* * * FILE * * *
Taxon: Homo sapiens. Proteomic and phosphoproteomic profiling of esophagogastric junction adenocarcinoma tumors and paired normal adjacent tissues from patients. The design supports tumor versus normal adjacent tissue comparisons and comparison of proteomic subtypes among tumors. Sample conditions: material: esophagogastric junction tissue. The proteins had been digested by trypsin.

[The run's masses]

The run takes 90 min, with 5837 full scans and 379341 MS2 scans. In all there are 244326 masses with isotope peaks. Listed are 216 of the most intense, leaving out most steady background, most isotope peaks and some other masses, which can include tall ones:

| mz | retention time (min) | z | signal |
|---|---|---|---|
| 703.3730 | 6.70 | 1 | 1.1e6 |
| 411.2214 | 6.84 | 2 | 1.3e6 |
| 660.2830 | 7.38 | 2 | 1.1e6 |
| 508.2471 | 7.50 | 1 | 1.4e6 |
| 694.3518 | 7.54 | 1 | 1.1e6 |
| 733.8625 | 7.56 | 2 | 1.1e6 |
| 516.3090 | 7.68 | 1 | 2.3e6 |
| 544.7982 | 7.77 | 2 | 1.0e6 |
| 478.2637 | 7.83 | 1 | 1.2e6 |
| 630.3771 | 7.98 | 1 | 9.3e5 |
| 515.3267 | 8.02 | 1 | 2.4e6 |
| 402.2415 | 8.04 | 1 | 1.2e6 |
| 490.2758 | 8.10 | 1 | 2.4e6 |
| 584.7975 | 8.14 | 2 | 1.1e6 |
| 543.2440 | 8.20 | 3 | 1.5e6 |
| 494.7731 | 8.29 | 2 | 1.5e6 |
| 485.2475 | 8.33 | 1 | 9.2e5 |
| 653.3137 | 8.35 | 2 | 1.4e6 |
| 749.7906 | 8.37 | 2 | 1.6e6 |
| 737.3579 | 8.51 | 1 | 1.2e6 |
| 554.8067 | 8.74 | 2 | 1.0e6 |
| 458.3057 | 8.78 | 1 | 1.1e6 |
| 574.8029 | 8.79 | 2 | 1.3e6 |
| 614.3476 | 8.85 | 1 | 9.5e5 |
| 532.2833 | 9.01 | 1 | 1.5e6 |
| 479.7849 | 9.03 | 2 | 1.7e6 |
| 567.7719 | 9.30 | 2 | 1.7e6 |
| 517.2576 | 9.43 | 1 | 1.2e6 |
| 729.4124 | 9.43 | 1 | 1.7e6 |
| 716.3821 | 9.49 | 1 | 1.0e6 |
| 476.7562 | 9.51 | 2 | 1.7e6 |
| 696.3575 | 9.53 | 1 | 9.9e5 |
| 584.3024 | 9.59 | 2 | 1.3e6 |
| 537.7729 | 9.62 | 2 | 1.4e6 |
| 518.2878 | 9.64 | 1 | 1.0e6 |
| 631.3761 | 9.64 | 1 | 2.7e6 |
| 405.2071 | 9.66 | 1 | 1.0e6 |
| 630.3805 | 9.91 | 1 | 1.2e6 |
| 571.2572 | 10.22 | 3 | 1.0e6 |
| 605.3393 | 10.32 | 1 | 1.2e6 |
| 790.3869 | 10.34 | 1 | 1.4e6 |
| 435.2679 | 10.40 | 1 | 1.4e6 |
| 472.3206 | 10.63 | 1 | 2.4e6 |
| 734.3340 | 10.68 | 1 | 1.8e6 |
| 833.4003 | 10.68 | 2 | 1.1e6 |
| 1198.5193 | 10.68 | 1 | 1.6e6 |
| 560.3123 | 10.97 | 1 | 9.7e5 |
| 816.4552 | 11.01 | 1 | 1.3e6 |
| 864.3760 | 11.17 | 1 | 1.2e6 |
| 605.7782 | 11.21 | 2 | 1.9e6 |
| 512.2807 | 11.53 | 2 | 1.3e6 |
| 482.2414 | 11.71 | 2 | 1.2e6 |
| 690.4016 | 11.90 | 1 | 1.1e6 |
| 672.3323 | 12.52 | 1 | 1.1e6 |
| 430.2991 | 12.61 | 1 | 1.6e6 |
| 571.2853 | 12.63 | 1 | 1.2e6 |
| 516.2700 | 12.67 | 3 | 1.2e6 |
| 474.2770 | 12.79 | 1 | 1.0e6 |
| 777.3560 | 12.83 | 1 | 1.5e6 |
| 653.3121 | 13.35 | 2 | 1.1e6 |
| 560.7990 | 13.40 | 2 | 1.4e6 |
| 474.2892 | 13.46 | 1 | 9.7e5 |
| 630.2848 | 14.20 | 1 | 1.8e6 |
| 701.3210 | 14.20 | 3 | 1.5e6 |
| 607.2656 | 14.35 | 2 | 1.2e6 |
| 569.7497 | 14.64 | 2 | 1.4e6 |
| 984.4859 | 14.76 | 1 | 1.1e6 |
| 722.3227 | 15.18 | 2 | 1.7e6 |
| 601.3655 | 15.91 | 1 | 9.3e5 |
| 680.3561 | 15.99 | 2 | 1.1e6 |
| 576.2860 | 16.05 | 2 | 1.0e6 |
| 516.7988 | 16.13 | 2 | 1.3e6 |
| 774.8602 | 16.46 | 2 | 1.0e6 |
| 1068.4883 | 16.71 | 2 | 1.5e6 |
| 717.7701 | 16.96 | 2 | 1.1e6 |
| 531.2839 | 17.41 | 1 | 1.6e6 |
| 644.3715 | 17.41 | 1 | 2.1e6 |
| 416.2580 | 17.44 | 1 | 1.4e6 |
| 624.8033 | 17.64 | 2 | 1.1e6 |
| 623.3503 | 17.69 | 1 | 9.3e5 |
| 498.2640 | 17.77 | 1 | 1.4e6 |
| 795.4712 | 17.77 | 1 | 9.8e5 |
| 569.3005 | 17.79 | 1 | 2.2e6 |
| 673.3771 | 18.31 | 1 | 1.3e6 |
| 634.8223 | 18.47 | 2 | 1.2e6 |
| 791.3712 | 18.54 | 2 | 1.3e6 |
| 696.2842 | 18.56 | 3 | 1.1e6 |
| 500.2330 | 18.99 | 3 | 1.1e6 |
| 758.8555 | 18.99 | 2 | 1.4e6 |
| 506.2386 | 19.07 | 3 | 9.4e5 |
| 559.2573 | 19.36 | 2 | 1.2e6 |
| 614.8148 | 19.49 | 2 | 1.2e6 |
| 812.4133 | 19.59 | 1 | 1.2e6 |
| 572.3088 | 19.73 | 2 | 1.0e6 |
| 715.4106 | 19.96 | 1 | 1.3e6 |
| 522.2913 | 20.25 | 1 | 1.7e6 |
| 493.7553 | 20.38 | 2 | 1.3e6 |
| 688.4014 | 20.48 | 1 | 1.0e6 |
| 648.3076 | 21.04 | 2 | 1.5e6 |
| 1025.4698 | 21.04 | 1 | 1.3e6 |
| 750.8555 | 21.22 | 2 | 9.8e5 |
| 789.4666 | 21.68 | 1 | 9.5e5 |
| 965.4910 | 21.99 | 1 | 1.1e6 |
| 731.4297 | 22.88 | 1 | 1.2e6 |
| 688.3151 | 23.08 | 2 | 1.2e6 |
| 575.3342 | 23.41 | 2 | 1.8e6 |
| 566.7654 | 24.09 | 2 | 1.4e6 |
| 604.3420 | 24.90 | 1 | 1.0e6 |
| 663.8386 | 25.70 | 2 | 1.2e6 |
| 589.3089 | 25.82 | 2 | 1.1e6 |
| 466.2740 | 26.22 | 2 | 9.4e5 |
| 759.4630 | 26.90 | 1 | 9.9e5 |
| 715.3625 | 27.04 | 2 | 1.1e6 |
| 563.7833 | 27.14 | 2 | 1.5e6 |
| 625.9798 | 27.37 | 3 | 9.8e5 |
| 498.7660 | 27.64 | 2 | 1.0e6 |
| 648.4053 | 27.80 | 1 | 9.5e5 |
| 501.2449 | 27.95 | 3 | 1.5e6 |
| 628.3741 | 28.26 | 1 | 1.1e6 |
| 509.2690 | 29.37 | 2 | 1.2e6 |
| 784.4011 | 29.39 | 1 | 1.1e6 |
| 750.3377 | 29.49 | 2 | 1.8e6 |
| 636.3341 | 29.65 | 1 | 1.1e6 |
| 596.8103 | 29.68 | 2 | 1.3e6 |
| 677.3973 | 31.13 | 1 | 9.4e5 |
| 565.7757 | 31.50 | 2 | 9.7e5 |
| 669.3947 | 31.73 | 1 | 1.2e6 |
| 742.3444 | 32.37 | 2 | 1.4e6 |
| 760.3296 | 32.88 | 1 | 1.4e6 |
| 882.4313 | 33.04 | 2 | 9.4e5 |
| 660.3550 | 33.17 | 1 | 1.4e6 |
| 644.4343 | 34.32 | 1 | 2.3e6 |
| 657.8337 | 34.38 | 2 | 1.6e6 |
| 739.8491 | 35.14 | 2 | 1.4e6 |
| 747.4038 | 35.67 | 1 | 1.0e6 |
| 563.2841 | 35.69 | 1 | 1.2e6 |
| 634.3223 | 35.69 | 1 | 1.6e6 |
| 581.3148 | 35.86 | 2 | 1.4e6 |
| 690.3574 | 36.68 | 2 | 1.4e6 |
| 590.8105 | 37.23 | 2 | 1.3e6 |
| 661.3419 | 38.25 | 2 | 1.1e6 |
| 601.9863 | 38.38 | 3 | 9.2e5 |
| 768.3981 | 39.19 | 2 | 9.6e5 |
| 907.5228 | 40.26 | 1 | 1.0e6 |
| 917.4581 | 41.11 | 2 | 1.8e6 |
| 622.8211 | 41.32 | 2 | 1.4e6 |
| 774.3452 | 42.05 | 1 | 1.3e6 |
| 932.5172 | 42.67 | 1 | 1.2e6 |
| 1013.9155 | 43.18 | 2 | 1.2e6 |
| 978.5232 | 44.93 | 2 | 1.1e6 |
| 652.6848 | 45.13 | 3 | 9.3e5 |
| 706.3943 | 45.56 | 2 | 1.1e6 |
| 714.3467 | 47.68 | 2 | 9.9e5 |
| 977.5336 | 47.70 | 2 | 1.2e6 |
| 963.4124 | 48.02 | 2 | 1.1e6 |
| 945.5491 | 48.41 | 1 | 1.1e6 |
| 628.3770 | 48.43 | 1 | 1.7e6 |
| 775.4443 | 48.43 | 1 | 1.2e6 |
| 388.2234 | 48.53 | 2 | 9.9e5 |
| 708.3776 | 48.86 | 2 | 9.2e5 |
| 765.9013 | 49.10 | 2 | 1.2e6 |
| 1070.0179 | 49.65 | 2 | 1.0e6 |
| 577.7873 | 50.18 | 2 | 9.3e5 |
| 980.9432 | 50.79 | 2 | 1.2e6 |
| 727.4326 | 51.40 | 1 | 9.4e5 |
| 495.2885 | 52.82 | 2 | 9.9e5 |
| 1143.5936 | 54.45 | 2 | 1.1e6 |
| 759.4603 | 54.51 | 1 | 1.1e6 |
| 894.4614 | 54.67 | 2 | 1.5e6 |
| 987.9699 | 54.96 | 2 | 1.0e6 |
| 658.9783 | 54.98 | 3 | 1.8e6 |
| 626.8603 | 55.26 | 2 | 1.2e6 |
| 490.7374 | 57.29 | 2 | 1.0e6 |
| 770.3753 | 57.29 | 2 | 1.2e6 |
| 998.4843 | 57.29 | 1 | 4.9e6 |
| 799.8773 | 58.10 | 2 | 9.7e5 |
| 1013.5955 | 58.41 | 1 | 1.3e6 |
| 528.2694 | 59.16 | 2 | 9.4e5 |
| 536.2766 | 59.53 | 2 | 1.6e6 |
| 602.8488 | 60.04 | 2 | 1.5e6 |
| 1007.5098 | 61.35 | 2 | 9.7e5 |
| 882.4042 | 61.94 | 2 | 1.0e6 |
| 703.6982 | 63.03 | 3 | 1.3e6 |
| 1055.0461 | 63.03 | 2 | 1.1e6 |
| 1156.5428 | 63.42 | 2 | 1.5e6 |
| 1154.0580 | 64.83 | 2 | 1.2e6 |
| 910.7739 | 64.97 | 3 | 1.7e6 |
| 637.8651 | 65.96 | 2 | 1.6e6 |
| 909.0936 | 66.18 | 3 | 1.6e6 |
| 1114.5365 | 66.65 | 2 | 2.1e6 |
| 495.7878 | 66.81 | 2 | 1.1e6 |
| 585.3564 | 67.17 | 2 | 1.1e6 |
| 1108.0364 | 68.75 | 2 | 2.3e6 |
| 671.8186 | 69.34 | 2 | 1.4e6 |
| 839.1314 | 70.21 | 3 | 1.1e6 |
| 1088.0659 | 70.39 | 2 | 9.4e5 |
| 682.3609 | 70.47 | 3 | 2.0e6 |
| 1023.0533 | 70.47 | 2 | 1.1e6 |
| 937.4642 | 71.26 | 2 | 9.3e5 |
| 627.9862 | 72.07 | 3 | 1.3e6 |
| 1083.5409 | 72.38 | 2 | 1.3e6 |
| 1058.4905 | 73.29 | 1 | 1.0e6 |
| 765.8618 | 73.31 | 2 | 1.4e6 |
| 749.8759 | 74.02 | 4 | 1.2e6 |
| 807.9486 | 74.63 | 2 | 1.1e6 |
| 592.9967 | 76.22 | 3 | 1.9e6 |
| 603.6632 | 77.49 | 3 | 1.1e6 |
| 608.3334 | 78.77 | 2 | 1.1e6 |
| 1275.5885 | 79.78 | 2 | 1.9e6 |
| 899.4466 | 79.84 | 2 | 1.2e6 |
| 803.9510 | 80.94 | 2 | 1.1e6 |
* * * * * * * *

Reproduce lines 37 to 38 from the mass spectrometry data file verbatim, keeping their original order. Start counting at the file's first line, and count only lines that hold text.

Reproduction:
| 696.3575 | 9.53 | 1 | 9.9e5 |
| 584.3024 | 9.59 | 2 | 1.3e6 |